Clarke bowled over by 'neutral' Edgbaston

<img border='0' align='left' title=' ' src='' class='caption'> Beaten Australia Twenty20 captain Michael Clarke said there was nothing 'neutral' about the support Pakistan had received from a capacity Edgbaston crowd.

Updated: July 06, 2010 17:00 IST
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Beaten Australia Twenty20 captain Michael Clarke said there was nothing 'neutral' about the support Pakistan had received from a capacity Edgbaston crowd on Monday.

Australia lost the first of two Twenty20 internationals against Pakistan -- the second is at Edgbaston on Tuesday - by 23 runs amidst a din of horns and chants from flag-waving Pakistan supporters.

These matches -- and two Tests between the teams at Lord's and Headingley later this month -- were due to be played in Pakistan.

But last year's terror attack on the Sri Lanka team bus in Lahore made Pakistan a 'no-go' area for international cricket and they have been forced to play their home matches abroad.

However, with Birmingham boasting one of the largest Asian populations in England, they did not lack for support on Monday.

"It would be amazing to see Pakistan versus England out here," Clarke told reporters. "You wouldn't get many England supporters.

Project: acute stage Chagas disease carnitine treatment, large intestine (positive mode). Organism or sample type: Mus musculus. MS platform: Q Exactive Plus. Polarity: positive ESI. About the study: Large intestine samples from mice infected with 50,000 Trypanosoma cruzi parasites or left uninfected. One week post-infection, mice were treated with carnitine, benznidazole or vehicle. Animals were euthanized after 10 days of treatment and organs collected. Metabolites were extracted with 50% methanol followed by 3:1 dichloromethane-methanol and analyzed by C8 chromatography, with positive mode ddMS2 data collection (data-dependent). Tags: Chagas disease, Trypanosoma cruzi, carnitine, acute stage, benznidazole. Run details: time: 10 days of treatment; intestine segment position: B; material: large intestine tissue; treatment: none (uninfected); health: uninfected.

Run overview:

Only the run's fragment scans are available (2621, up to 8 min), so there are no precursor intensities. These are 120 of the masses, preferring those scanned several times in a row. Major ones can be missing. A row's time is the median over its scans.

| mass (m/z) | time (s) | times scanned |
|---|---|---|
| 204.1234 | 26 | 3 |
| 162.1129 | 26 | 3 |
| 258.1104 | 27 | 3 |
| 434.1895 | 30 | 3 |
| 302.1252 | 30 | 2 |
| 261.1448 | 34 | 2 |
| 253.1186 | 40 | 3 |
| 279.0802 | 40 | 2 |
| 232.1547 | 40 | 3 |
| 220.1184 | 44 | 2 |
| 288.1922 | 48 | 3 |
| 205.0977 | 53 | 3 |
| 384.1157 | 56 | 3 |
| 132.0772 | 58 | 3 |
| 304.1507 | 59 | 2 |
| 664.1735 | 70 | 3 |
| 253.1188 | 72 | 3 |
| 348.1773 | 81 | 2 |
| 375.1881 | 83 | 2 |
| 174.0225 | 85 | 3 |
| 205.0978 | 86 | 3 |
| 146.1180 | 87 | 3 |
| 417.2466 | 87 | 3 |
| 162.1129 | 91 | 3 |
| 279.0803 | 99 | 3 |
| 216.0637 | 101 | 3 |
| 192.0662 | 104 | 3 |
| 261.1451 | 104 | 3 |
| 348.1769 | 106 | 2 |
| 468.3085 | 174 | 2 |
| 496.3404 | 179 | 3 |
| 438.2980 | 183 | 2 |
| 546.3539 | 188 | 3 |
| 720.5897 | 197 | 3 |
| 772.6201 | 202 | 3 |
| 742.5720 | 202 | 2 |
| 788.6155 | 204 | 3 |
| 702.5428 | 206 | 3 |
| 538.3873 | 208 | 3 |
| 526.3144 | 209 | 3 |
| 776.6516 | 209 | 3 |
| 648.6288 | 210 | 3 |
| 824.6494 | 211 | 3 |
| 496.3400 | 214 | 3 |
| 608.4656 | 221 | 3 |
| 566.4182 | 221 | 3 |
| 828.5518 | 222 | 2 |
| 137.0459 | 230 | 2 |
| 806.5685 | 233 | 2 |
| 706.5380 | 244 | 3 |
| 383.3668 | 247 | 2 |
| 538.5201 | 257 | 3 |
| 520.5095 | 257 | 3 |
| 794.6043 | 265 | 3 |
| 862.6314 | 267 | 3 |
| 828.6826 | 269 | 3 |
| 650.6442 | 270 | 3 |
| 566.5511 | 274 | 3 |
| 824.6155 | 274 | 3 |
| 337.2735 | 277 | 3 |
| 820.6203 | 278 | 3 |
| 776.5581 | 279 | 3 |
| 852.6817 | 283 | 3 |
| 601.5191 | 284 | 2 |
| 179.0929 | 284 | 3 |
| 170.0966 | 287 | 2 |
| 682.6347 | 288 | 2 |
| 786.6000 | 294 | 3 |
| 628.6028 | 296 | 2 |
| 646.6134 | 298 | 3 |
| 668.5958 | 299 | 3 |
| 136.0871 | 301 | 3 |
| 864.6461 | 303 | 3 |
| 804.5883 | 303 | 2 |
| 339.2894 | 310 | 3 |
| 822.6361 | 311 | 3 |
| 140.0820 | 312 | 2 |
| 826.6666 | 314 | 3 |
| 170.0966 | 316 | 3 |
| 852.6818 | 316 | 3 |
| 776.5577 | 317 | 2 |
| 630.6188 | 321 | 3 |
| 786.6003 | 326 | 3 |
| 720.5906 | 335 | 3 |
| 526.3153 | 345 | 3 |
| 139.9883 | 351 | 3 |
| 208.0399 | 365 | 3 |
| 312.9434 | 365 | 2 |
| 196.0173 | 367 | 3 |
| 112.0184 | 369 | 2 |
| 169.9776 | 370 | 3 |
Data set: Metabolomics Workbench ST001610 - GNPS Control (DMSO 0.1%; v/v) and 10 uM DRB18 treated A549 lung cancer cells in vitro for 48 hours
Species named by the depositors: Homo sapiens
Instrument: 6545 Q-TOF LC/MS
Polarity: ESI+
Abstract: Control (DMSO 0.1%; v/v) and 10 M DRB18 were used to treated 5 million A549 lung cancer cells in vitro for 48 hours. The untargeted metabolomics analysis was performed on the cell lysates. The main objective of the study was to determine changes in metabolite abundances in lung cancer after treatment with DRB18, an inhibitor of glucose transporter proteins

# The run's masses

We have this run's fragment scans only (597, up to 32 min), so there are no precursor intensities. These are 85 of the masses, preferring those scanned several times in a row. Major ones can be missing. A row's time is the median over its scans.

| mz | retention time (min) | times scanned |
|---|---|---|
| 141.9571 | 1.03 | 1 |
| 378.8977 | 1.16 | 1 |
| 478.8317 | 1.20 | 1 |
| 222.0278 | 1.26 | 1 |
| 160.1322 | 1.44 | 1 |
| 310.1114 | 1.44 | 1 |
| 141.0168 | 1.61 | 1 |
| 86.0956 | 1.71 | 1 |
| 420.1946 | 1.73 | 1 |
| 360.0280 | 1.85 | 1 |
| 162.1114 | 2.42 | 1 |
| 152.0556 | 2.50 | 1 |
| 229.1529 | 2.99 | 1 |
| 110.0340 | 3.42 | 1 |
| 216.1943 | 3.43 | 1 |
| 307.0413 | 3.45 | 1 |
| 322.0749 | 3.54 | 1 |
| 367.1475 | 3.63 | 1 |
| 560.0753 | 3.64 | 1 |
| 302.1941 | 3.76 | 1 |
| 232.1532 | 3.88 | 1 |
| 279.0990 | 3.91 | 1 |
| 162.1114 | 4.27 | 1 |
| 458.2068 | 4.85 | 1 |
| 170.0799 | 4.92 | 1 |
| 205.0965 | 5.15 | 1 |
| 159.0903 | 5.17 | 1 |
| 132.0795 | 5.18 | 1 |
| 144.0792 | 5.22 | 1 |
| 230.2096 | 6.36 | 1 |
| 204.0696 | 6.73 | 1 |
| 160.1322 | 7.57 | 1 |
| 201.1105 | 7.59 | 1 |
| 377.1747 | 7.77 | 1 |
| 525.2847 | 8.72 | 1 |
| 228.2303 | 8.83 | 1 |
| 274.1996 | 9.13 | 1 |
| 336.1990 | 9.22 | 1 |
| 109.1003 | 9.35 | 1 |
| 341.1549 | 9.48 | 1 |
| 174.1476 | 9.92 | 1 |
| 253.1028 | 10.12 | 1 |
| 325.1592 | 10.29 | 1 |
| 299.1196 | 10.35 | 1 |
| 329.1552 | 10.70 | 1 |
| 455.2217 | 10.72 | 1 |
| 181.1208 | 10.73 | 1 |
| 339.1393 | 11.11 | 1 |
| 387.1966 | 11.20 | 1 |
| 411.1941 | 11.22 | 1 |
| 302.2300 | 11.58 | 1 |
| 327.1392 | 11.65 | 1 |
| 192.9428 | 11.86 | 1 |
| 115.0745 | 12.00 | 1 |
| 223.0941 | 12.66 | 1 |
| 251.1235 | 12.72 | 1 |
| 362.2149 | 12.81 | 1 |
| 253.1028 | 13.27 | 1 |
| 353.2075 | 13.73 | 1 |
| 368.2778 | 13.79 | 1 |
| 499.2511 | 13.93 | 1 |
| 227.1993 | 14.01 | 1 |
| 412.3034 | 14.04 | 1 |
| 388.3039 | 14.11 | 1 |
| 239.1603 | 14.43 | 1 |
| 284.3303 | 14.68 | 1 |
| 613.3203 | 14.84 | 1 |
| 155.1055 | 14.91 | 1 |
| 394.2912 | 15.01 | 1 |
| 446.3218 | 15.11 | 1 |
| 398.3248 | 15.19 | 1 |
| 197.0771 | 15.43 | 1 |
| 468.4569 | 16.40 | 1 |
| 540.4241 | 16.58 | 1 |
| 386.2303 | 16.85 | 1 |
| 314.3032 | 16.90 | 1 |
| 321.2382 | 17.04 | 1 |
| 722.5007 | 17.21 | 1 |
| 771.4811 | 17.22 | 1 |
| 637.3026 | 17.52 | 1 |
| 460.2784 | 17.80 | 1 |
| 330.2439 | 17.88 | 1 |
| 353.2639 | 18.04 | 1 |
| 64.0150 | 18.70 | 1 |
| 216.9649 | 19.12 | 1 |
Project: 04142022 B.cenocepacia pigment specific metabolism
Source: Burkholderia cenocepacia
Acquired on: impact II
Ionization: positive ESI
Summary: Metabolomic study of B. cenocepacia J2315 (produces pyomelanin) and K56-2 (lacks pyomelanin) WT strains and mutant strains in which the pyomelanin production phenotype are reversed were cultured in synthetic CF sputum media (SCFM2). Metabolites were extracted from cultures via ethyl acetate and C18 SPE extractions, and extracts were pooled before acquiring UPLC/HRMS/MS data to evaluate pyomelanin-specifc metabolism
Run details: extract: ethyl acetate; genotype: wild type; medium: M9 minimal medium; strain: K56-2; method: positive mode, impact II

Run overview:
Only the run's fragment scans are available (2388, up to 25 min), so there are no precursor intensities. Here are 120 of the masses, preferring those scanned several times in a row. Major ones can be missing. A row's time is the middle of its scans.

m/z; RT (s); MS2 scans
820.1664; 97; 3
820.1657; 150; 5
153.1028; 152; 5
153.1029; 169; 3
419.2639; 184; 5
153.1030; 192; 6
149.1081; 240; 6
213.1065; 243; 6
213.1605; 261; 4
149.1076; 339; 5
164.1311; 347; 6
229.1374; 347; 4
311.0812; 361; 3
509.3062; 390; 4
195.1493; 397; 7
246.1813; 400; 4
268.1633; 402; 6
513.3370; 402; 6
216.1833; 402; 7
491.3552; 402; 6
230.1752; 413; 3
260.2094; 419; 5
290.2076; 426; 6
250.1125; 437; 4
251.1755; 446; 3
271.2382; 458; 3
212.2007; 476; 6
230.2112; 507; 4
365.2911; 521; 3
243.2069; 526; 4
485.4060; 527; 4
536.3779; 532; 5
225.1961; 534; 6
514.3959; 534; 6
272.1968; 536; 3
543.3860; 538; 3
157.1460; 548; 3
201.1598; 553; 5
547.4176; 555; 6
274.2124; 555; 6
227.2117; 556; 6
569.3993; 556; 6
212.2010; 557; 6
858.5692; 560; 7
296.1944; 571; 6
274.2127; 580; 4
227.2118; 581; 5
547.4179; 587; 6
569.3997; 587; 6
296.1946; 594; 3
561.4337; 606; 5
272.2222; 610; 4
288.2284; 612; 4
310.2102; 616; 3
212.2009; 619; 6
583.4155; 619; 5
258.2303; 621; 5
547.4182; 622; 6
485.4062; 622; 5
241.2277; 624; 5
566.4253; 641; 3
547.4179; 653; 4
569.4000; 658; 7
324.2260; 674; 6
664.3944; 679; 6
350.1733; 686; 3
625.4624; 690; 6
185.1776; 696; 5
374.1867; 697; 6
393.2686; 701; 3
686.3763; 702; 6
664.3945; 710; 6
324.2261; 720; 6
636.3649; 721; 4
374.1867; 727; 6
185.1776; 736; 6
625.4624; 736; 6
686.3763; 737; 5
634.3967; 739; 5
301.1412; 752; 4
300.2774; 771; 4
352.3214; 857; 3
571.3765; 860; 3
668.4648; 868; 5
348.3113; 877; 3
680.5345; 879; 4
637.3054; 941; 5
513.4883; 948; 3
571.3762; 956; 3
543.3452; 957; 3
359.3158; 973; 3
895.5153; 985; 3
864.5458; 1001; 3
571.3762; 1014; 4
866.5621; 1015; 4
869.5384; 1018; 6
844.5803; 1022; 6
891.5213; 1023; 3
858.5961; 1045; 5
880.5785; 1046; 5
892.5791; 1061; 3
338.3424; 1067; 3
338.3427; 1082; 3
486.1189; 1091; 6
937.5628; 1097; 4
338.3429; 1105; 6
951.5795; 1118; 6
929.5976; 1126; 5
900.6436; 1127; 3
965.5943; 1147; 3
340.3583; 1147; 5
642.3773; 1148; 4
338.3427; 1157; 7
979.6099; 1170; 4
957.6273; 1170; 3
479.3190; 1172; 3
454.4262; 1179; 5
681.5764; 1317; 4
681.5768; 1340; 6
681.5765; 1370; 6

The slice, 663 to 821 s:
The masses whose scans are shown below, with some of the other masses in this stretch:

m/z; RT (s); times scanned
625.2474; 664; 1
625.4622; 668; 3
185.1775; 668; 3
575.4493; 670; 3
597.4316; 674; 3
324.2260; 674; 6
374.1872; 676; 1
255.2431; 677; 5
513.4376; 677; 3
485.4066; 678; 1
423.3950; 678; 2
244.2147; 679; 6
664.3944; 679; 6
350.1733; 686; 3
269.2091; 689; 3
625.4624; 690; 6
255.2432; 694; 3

"It was full of Pakistan supporters.

"I think it's great for Pakistan cricket, I think it's really encouraging we are still getting the chance to play against them and the support Pakistan received today has been fantastic. Hopefully, a few more Aussies will turn out tomorrow (Tuesday)."

Pakistan, for whom victory represented their first win in 13 matches against Australia in all formats, were in dire straits at 47 for four after captain Shahid Afridi, who won the toss, was out for a duck.

But thanks to 20-year-old batsman Umar Akmal's Twenty20 international best 64 they rallied to 167 for eight.

Pakistan, who lost a thrilling World Twenty20 semi-final to Australia in the Caribbean in May, then bowled Australia out for 144 with off-spinner Saeed Ajmal taking three wickets for 26 runs and 18-year-old left-arm fast bowler Mohammad Aamer three for 27.

Having managed to lose repeatedly to Australia when well-placed - in the World Twenty20 semi-final they were in a seemingly impregnable position before Michael Hussey's unbeaten 60 rescued the Aussies - here they held their nerve.

Crucially, paceman Umar Gul, who missed the World Twenty20 through injury, was back to take two wickets for just 13 runs in three overs, including the prize scalp of left-hander Michael Hussey, bowled for 18.

"We were a little bit disappointing with the bat and Umar Gul bowled really well at the death and Ajmal is always hard at the death as well, he spins the ball both ways," Clarke said.

"Hopefully we can build a few more partnerships earlier on in Tuesday's game and when the spinners come on we've got batters who are in.

"That might put a bit more pressure on the spinners and it might make the bowl Umar Gul a little bit earlier as well. We lost wickets at crucial times."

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